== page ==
How do you greet multiple recipients in an e-mail?
Assuming they're both male, I just use "Sirs", but it seems a bit informal.
If you don't know the recipients' names, I refer you to the other answers. However, if you do know their names, then I will add that I would actually just write:
I have been using this formula for more than a decade. So far, nobody has complained. For me, this approach has quite a few advantages. First of all, it is more personal than simply "Greetings" or "Hi all". Secondly, if one of those people is the main recipient and the other is CC, or if one of them has a higher rank (say, he is the boss of the other), I can reflect that in my address by mentioning him first. Lastly, this formula can be easily adapted to many situations. If some (or all) of the recipients are female I simply write:
If I need to make it more formal, I simply write:
Dear Mr. Smith,
Dear Ms. Black,
And I can easily extend it to three or even four people:
Dear Mr. Smith,
Dear Ms. Black,
Dear Mr. Blunt,
Now, when I am addressing more than four people, I often do use something like "Greetings", "Hi everybody", "Dear clients", "Dear colleagues". However, even then I sometimes set the most important recipient apart by writing:
Dear Prof. Black,
Dear Mr. President,
Dear Members of the Committee,
If I am addressing a few people who are well known to me, I would generally use:
Dear John, Bill, Jack,
If I am addressing a lot of people, or people who are not familiar to me, I would go with:
I rarely begin emails with a salutation. If I do, it is usually just the name - I have never transferred the pointless 'Dear' to emails.
If I wanted to put one in a group email, I suppose I would start with a word like "friends", or "people", or "folks", depending on the context and formality.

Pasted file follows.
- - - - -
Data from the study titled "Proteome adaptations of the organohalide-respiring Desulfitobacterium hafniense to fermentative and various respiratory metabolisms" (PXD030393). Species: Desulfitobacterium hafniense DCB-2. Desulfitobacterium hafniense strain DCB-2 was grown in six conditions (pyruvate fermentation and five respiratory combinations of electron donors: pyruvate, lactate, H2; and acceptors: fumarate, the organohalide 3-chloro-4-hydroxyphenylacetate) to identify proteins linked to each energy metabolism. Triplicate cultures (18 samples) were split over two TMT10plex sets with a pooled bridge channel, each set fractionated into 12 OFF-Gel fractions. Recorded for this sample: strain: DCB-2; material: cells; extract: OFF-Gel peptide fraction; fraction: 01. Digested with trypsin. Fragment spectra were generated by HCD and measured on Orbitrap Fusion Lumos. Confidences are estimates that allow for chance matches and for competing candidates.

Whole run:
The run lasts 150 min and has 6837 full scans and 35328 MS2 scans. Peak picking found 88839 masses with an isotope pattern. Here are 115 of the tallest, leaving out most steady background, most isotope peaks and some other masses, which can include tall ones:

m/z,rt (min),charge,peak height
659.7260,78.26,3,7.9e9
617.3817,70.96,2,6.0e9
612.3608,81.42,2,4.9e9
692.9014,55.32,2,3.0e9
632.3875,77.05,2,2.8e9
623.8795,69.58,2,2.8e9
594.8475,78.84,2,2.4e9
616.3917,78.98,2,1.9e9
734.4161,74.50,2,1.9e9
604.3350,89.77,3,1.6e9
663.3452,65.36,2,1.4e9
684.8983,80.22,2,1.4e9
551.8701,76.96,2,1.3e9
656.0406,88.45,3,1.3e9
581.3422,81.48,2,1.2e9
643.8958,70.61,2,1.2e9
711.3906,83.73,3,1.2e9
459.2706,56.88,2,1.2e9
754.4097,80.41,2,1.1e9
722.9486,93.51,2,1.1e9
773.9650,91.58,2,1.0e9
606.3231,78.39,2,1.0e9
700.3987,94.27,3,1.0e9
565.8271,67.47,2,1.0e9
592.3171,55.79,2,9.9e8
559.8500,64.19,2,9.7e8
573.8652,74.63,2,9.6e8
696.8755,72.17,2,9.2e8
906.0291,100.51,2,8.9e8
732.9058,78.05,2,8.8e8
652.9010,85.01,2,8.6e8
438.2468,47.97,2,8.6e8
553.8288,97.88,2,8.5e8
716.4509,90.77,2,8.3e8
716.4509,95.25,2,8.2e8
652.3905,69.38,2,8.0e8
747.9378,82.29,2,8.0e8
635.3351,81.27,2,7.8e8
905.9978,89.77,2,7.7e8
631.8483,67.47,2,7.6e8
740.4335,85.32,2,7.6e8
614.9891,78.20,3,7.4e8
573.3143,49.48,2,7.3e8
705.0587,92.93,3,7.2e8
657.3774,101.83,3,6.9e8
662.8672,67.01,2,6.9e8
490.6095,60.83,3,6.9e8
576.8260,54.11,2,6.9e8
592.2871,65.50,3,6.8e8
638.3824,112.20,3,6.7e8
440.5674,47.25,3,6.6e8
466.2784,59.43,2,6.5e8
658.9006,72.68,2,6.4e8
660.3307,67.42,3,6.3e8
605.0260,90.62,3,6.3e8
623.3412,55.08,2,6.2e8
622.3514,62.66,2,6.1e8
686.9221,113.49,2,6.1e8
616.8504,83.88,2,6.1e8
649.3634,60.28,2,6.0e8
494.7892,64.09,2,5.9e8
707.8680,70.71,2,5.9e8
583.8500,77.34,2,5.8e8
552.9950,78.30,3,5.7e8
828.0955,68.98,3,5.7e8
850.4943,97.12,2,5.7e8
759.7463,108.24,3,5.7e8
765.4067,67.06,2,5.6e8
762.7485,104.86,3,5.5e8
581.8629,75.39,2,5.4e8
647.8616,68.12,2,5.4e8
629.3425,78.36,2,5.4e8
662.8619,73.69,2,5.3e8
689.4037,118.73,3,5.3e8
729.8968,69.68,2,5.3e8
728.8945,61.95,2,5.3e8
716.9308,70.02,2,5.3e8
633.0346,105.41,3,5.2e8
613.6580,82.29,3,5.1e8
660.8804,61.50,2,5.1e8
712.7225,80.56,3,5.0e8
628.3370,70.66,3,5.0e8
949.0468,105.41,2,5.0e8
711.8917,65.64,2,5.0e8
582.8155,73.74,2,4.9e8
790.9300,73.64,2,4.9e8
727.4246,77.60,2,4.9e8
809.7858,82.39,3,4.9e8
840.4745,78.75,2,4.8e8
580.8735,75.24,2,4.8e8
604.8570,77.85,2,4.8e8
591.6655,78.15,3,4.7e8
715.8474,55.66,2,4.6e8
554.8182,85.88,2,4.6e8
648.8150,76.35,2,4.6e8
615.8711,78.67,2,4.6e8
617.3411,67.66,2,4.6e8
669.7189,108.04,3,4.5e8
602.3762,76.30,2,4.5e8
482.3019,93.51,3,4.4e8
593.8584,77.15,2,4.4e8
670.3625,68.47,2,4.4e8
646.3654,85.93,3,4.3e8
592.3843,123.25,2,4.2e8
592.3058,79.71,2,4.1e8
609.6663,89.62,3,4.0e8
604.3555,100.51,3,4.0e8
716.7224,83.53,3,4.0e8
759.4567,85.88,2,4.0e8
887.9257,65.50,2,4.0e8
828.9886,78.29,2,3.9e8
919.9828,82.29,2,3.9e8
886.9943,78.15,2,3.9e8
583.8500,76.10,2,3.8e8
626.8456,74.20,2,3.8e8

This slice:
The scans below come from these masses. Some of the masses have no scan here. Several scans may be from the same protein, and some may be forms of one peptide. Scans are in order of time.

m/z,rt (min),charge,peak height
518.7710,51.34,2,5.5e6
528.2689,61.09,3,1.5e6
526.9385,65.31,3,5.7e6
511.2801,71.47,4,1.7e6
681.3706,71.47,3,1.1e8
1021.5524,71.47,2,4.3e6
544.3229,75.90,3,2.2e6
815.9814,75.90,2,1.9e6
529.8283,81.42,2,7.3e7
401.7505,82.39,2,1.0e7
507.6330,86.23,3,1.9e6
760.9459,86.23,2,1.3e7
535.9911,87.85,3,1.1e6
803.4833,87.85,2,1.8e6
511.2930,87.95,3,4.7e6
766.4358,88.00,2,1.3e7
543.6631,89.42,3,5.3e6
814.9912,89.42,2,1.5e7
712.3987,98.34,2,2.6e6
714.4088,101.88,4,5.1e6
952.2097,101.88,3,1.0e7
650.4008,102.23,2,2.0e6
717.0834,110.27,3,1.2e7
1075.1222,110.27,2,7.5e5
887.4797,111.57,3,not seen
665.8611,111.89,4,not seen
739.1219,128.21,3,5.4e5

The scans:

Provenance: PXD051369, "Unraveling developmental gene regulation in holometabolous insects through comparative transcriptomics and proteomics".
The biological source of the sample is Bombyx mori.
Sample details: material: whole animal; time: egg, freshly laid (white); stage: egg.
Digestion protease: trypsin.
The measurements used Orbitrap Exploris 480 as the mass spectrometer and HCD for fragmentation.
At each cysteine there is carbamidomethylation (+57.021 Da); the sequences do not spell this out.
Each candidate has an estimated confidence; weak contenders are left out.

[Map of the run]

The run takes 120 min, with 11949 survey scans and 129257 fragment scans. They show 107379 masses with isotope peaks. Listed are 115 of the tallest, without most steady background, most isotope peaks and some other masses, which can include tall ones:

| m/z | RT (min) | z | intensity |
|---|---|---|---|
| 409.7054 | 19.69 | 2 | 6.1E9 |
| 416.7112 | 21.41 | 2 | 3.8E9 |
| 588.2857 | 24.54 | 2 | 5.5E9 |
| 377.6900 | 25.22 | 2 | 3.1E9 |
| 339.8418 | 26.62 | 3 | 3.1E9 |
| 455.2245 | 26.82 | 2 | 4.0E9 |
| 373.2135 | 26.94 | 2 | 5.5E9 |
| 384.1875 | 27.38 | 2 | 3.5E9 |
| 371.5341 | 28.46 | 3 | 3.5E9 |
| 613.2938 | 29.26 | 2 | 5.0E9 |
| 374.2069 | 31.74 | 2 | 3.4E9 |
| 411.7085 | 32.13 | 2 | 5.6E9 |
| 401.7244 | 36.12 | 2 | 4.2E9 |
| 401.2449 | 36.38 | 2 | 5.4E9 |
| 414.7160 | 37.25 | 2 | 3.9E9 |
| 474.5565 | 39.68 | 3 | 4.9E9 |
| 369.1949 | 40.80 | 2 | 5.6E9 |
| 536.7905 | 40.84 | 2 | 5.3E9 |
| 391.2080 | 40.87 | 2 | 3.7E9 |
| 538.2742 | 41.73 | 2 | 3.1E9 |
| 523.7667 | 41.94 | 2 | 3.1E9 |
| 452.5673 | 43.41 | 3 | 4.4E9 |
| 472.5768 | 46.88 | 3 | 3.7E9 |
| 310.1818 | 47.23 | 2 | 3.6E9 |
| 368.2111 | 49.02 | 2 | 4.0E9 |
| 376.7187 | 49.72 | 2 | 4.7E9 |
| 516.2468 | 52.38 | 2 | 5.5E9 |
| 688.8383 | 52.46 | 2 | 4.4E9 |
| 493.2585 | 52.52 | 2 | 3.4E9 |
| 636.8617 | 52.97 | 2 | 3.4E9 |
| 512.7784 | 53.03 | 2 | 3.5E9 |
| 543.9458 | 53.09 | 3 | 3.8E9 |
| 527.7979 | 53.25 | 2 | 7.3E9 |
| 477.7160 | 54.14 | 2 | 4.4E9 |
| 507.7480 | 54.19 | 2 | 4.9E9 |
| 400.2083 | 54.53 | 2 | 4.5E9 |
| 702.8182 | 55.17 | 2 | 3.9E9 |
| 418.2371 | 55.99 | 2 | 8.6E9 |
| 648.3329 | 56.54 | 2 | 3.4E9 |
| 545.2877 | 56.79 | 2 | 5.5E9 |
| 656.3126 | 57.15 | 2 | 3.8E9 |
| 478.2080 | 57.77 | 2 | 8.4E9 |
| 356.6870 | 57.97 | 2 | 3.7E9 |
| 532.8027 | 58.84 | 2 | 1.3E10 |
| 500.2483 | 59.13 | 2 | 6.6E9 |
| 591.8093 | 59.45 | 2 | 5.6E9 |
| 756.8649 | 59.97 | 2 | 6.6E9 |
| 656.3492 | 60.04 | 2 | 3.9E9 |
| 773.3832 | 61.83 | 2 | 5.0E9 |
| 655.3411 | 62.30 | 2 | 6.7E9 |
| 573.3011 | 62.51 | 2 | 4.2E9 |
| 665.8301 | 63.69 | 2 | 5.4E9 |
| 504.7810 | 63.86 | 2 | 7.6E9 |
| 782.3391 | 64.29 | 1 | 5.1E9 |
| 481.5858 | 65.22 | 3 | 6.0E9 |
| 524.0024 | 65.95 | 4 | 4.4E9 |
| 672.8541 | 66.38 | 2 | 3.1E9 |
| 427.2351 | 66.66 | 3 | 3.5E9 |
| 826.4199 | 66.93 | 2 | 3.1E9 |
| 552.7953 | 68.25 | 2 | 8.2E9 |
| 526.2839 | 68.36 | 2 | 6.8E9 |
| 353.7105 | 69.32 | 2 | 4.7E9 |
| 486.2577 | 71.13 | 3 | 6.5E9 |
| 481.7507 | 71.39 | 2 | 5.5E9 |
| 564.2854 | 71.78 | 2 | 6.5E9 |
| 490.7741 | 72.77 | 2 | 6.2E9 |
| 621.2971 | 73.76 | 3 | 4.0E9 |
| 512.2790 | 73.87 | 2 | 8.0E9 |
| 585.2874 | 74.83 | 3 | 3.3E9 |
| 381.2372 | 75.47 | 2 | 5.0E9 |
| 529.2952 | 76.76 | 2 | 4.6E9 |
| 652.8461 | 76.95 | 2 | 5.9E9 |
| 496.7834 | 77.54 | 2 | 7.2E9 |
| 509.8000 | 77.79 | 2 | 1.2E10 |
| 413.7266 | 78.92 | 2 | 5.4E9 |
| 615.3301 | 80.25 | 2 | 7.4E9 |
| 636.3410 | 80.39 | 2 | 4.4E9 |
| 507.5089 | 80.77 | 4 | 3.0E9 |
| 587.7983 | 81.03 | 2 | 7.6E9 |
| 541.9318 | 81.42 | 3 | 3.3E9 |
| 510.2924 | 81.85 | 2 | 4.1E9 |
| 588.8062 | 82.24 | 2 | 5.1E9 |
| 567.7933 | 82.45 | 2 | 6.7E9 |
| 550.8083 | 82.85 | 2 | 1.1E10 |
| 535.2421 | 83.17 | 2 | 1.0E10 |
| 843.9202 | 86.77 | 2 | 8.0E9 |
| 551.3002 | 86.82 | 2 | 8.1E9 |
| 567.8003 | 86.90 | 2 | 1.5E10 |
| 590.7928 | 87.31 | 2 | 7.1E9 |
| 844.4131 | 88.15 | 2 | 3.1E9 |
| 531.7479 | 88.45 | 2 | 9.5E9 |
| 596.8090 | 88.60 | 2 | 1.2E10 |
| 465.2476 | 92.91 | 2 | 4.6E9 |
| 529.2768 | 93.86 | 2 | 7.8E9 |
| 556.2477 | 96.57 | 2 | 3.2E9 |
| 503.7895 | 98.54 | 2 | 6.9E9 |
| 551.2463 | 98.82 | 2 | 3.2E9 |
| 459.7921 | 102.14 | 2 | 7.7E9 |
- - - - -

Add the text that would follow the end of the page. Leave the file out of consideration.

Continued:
It's kind of a carryover from my medievalist hobby, but I really like using
for emails to a group of people. It's also really handy for addressing a single person when you're unsure of that person's gender and/or title.
If you are working together on a project, then I rather like
This can be appropriate even if the recipients include people from both your company and the client. It's a subtle reminder that you are all working towards a common goal.
More generally, I'd just use
"Sirs" is just completely wrong. If you are addressing more than one man, it would be "Gentlemen".
I have been using, "Hello to all". It seems to work well for both male and female recipients and is formal enough to use in a business setting.
Email is still sufficiently young that formal conventions have not emerged. I find it useful to imagine myself in the mind of the recipient and ask what information I need to give them in the greeting.
If the email is really to be sent with equal priority to a number of recipients and they regard themselves as part of a group (fellow developers for example), then I would use
If, actually, the email is a mailshot to a number of individuals who don't know each other, then its an individual email.
Dear Sir (or Madam),
Here, I prefer to use the convention that Sir is neuter.
And lastly, if an email is really to a single individual, but with a few more individuals copied in (such as a question to an individual developer, but where I want the email trail to be visible to the group), then I would use
Dear Bob (Alice, Charlie, Dilbert)
The last one is not a convention I have seen elsewhere, but I find it works for me.
If it is a formal letter, then you can use 'Dear Sirs' but if it is informal, simply 'Hi' is fine. 'Hi' addresses either one person or many, the same as 'you' refers to one person or many. I would not ever use 'Gentlemen', but I am from Australia where our English is more informal.
I usually just use the words
You can also use gents to refer to many recipients.
I agree with louiser89 and I will add that - even though many people or perhaps most people don't think that "Dear" is appropriate on emails - I will continue to use "Dear" or, in my language, "Caro (Cara)". It is not only because we have always used it in letters and in commercial correspondence; it is not just traditions. "Dear" is a nice word, it is gentle and polite. It is not a word that could ever offend anybody. And it is certainly not formal, unless you consider formal the people you love or that you consider your friends, or the people you like. So why not use it also in emails? How can something nice become formal or old fashioned or, worse, strongly disliked? Of course we should never consider it obligatory, but why be against it? Dear Friends, don't be too angry with me: English is not my language, but it is a very "dear" language to me for many reasons.